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The Fi Sonics - A Brief History



Chris Wardle (a little blonde Pommie guy who ended up a cook with the Armoured Regt. No not Chris Pettifor – he came later) convinced me to buy a bass and join him playing a bit of old time stuff for some dances upstairs in the Jacka Club, 1 Armoured Regt, with an old civvy guy on piano, and a drummer from Prince of Wales Light Horse, (later 1 Cav Regt) Jimmy Fay. We called ourselves the “Off Beats”.

Gerry Stevenson joined up with us as Gerry and I used to practice together around the lines at 2 Fd .

We did a further few gigs in the Jacka Club and then Jim Fay was transferred somewhere and left us without a drummer (but we still had his drumkit for a while).

Gerry and I started to practice some of the latest stuff on the charts as well as a few old standards, with me doing bass and lead vocals. We had about 15 songs we could do reasonably well but we still had no drummer.

We were looking for a drummer to join us for a 2Fd Amb party we were asked to play for at the Kingsbury Club (between the Area Command and the Fire station - our first real gig together - this was the start of the group most people got to know), and some guy said he was an ace drummer - and he would do the job for us - he didn't need practice, he would show up on the night and blow us away!

Well the big night came, the organisers had the stage decorated with coloured lights. It looked like a silver cave with those milk bottle top punchings they used, half of 3 Camp Hospital was there, all the marriedies and stuff waited for us to crank up. The drummer took his place behind the kit and froze. He couldn't play a damned thing! Didn't even know how to hold the sticks!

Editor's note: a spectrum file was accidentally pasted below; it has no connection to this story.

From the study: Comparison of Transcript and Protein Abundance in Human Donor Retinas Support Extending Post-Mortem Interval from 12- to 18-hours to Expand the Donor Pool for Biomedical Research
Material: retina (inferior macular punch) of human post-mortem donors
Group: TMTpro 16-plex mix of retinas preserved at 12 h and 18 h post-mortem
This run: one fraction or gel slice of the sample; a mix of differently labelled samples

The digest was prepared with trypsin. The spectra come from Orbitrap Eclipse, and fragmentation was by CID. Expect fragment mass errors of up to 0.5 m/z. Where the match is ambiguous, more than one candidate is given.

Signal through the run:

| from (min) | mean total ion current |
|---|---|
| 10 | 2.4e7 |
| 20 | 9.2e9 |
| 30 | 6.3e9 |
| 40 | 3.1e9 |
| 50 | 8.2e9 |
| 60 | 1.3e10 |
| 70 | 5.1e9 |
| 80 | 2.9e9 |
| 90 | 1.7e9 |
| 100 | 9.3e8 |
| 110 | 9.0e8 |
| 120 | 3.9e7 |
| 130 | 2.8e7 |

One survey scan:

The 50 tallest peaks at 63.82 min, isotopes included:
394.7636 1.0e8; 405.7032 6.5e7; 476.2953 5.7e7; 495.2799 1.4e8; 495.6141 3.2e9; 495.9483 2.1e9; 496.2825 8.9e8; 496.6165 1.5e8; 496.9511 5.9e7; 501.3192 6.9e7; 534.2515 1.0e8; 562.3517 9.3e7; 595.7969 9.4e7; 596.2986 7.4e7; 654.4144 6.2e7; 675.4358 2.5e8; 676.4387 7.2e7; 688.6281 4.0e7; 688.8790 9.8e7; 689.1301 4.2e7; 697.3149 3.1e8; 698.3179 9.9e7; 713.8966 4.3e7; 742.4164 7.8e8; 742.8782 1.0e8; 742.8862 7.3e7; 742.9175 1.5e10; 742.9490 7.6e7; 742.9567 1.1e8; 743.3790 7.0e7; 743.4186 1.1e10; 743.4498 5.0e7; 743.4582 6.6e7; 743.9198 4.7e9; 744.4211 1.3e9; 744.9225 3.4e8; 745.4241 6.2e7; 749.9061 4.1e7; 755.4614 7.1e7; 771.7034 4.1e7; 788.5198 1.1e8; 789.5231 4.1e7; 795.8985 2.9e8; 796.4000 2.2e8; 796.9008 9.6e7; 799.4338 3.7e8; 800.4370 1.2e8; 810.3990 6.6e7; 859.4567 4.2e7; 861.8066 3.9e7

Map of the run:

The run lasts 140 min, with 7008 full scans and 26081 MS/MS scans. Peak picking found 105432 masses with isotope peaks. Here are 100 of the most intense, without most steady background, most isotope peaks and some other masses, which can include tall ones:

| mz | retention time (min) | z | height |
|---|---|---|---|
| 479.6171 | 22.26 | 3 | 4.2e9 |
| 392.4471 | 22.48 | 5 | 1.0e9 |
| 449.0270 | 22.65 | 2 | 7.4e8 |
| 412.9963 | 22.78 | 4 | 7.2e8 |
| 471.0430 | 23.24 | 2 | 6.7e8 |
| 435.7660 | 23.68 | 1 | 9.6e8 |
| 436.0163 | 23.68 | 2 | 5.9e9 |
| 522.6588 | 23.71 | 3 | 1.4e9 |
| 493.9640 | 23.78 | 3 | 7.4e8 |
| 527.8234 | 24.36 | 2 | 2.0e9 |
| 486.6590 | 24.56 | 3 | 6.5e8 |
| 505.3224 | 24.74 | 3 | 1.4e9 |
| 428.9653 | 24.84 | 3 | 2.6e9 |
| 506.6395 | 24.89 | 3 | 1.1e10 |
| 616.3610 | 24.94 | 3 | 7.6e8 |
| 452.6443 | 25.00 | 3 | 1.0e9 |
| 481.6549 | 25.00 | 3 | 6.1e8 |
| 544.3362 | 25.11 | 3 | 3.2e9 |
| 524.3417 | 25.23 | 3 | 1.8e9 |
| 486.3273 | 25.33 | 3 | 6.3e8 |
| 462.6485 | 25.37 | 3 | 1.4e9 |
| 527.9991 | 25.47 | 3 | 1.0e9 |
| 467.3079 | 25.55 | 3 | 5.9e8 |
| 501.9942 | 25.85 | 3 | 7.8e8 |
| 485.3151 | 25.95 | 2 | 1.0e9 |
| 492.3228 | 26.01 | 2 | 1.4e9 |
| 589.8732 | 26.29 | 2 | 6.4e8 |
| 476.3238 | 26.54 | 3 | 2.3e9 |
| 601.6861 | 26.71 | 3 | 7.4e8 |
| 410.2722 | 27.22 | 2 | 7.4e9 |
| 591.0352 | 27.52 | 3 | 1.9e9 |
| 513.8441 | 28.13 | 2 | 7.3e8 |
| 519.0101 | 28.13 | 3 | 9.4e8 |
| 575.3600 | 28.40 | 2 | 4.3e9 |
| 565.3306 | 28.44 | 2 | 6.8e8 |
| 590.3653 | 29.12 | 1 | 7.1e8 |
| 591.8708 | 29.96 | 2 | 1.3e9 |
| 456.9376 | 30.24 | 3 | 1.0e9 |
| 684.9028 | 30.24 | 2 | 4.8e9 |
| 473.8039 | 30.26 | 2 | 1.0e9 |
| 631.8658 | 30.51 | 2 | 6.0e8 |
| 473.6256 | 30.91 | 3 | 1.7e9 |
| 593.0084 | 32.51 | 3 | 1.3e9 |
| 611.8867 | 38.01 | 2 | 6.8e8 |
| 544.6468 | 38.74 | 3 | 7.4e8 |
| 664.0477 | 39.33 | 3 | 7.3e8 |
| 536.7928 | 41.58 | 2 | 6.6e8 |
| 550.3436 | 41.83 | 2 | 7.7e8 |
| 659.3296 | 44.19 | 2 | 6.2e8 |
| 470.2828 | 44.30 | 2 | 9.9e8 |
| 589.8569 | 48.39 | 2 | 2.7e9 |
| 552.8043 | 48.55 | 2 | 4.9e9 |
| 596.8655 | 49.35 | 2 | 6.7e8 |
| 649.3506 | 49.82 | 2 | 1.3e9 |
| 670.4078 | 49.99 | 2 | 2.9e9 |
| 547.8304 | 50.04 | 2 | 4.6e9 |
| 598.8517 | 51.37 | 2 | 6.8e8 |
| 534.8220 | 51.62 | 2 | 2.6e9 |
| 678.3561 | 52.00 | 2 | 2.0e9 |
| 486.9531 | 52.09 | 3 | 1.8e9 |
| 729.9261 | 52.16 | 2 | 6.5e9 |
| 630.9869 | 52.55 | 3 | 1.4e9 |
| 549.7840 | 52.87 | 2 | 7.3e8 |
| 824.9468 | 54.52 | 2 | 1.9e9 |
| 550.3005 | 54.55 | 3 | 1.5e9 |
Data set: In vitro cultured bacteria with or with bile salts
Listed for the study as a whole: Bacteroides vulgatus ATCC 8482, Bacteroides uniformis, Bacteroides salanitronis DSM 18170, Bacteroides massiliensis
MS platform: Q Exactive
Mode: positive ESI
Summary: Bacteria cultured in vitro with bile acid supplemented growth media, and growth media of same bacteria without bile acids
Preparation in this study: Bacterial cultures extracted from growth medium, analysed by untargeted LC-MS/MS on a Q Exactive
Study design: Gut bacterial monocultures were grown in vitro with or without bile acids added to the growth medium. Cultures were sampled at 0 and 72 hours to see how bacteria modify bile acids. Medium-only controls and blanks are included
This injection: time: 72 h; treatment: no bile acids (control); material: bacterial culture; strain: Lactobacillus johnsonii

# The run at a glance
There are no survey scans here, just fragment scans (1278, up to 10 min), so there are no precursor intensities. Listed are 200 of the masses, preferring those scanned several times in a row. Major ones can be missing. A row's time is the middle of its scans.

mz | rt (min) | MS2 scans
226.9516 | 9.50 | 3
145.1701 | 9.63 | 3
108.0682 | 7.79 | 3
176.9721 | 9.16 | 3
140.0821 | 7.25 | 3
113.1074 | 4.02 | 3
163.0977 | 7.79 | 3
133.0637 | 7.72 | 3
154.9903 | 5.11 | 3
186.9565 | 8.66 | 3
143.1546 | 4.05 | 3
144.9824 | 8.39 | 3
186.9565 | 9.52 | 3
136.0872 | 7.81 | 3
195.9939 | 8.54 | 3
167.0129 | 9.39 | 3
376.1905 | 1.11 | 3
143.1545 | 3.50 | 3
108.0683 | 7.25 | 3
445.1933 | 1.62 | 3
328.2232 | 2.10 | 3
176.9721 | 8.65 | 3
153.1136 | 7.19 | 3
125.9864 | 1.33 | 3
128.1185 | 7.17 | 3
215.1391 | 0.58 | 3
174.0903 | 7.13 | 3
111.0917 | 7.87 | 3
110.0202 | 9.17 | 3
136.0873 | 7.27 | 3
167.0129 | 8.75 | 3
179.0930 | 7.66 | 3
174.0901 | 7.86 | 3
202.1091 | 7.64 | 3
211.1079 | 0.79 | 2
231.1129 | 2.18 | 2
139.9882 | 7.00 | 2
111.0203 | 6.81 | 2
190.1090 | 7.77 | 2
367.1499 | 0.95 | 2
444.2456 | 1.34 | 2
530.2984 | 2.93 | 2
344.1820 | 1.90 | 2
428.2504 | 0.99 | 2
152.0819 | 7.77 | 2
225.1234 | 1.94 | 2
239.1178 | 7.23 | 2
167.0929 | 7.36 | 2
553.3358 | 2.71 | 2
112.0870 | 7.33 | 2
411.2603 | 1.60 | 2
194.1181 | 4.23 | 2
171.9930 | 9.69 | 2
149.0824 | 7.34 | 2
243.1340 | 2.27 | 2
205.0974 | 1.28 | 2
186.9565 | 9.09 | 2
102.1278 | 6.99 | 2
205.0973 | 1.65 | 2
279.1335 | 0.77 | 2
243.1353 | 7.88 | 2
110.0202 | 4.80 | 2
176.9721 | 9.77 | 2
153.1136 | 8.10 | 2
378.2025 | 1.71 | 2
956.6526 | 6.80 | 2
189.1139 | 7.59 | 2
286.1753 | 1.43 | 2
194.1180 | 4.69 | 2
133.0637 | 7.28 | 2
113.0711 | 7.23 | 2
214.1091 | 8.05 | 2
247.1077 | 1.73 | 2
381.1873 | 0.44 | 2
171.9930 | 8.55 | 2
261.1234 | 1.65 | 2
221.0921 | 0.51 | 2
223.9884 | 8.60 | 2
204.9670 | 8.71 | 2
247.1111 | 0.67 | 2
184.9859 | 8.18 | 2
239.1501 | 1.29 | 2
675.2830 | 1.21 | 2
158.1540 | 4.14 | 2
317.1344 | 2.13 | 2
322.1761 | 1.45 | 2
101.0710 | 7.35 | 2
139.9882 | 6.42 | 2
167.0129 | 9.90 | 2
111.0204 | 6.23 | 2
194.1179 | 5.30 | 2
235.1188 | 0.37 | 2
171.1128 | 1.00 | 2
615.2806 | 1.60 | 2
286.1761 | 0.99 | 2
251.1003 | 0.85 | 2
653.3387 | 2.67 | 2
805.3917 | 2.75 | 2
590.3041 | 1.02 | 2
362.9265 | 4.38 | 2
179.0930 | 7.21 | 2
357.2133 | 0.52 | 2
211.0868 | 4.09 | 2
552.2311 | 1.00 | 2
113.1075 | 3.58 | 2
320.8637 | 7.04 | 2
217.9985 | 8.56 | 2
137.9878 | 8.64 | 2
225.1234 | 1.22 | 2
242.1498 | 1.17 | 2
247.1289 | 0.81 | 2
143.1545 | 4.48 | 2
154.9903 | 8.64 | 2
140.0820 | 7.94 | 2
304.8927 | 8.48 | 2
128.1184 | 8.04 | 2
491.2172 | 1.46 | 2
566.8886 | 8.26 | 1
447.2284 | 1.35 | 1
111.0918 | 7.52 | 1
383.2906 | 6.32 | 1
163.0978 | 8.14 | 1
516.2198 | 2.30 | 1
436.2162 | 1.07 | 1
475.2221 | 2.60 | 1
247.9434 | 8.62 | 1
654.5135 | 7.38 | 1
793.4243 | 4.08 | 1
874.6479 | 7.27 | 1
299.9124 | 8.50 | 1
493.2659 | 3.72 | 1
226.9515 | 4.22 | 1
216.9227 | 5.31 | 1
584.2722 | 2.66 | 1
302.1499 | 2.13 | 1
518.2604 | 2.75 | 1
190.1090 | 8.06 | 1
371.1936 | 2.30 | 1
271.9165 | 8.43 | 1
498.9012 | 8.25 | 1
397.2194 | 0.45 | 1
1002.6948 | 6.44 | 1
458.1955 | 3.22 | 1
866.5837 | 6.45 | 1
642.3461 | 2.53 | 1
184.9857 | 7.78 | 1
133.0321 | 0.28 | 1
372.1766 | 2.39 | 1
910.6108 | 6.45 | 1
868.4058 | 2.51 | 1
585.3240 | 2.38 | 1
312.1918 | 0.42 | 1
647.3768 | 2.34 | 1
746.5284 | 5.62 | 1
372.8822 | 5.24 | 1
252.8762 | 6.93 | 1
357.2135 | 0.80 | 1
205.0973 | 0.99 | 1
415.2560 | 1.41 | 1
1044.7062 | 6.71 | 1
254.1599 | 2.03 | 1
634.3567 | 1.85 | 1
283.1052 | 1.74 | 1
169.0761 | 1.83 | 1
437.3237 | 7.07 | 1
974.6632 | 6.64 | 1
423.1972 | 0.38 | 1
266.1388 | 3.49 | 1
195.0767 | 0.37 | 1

Gerry and I cleared him off and asked around if there was a drummer in the house. Someone pointed out Dave Bowman and said that they thought he could play drums but wasn’t sure. We took about 15 minutes to convince Dave that he only had to look like he was playing, and hit the snare occasionally to be better than the other bloke. He finally accepted, and we were away. He was a brilliant drummer from the word go. We never found out how long he had been playing drums before he joined the army, but it must have been a while. We managed to stretch our few songs out for the night by saying someone had requested us to play some song again. We did our meager repertoire about six times over but that night really went off! l – except that I had arranged a date with my future wife Maureen that night and Stevo had set me up with another bird from Seymour who had a bit of a reputation - and they were both on the same table – I had to keep finding excuses for why I wasn’t sitting down with them during the breaks!

It was around this time that Robyn Birrell, a WRAAC from 3 Camp Hospital who worked at the recently formed 2RTB opposite us, heard we were looking for a name for the band and suggested that we call ourselves the “Fi Sonics” (Fidelity Sounds). The name stuck.

Gerry, Dave, Chris and myself developed a wide variety of numbers, and played at dances all around the region, as well as at all the shows in Pucka. We were at all the RAASC and Armoured corps Officers, Sergeants and OR’s mess shows, and nearly every second night at our own canteen until about 3 am or until Les, the Bar Manager fell asleep and we had to take him home to Seymour (these are another batch of stories)!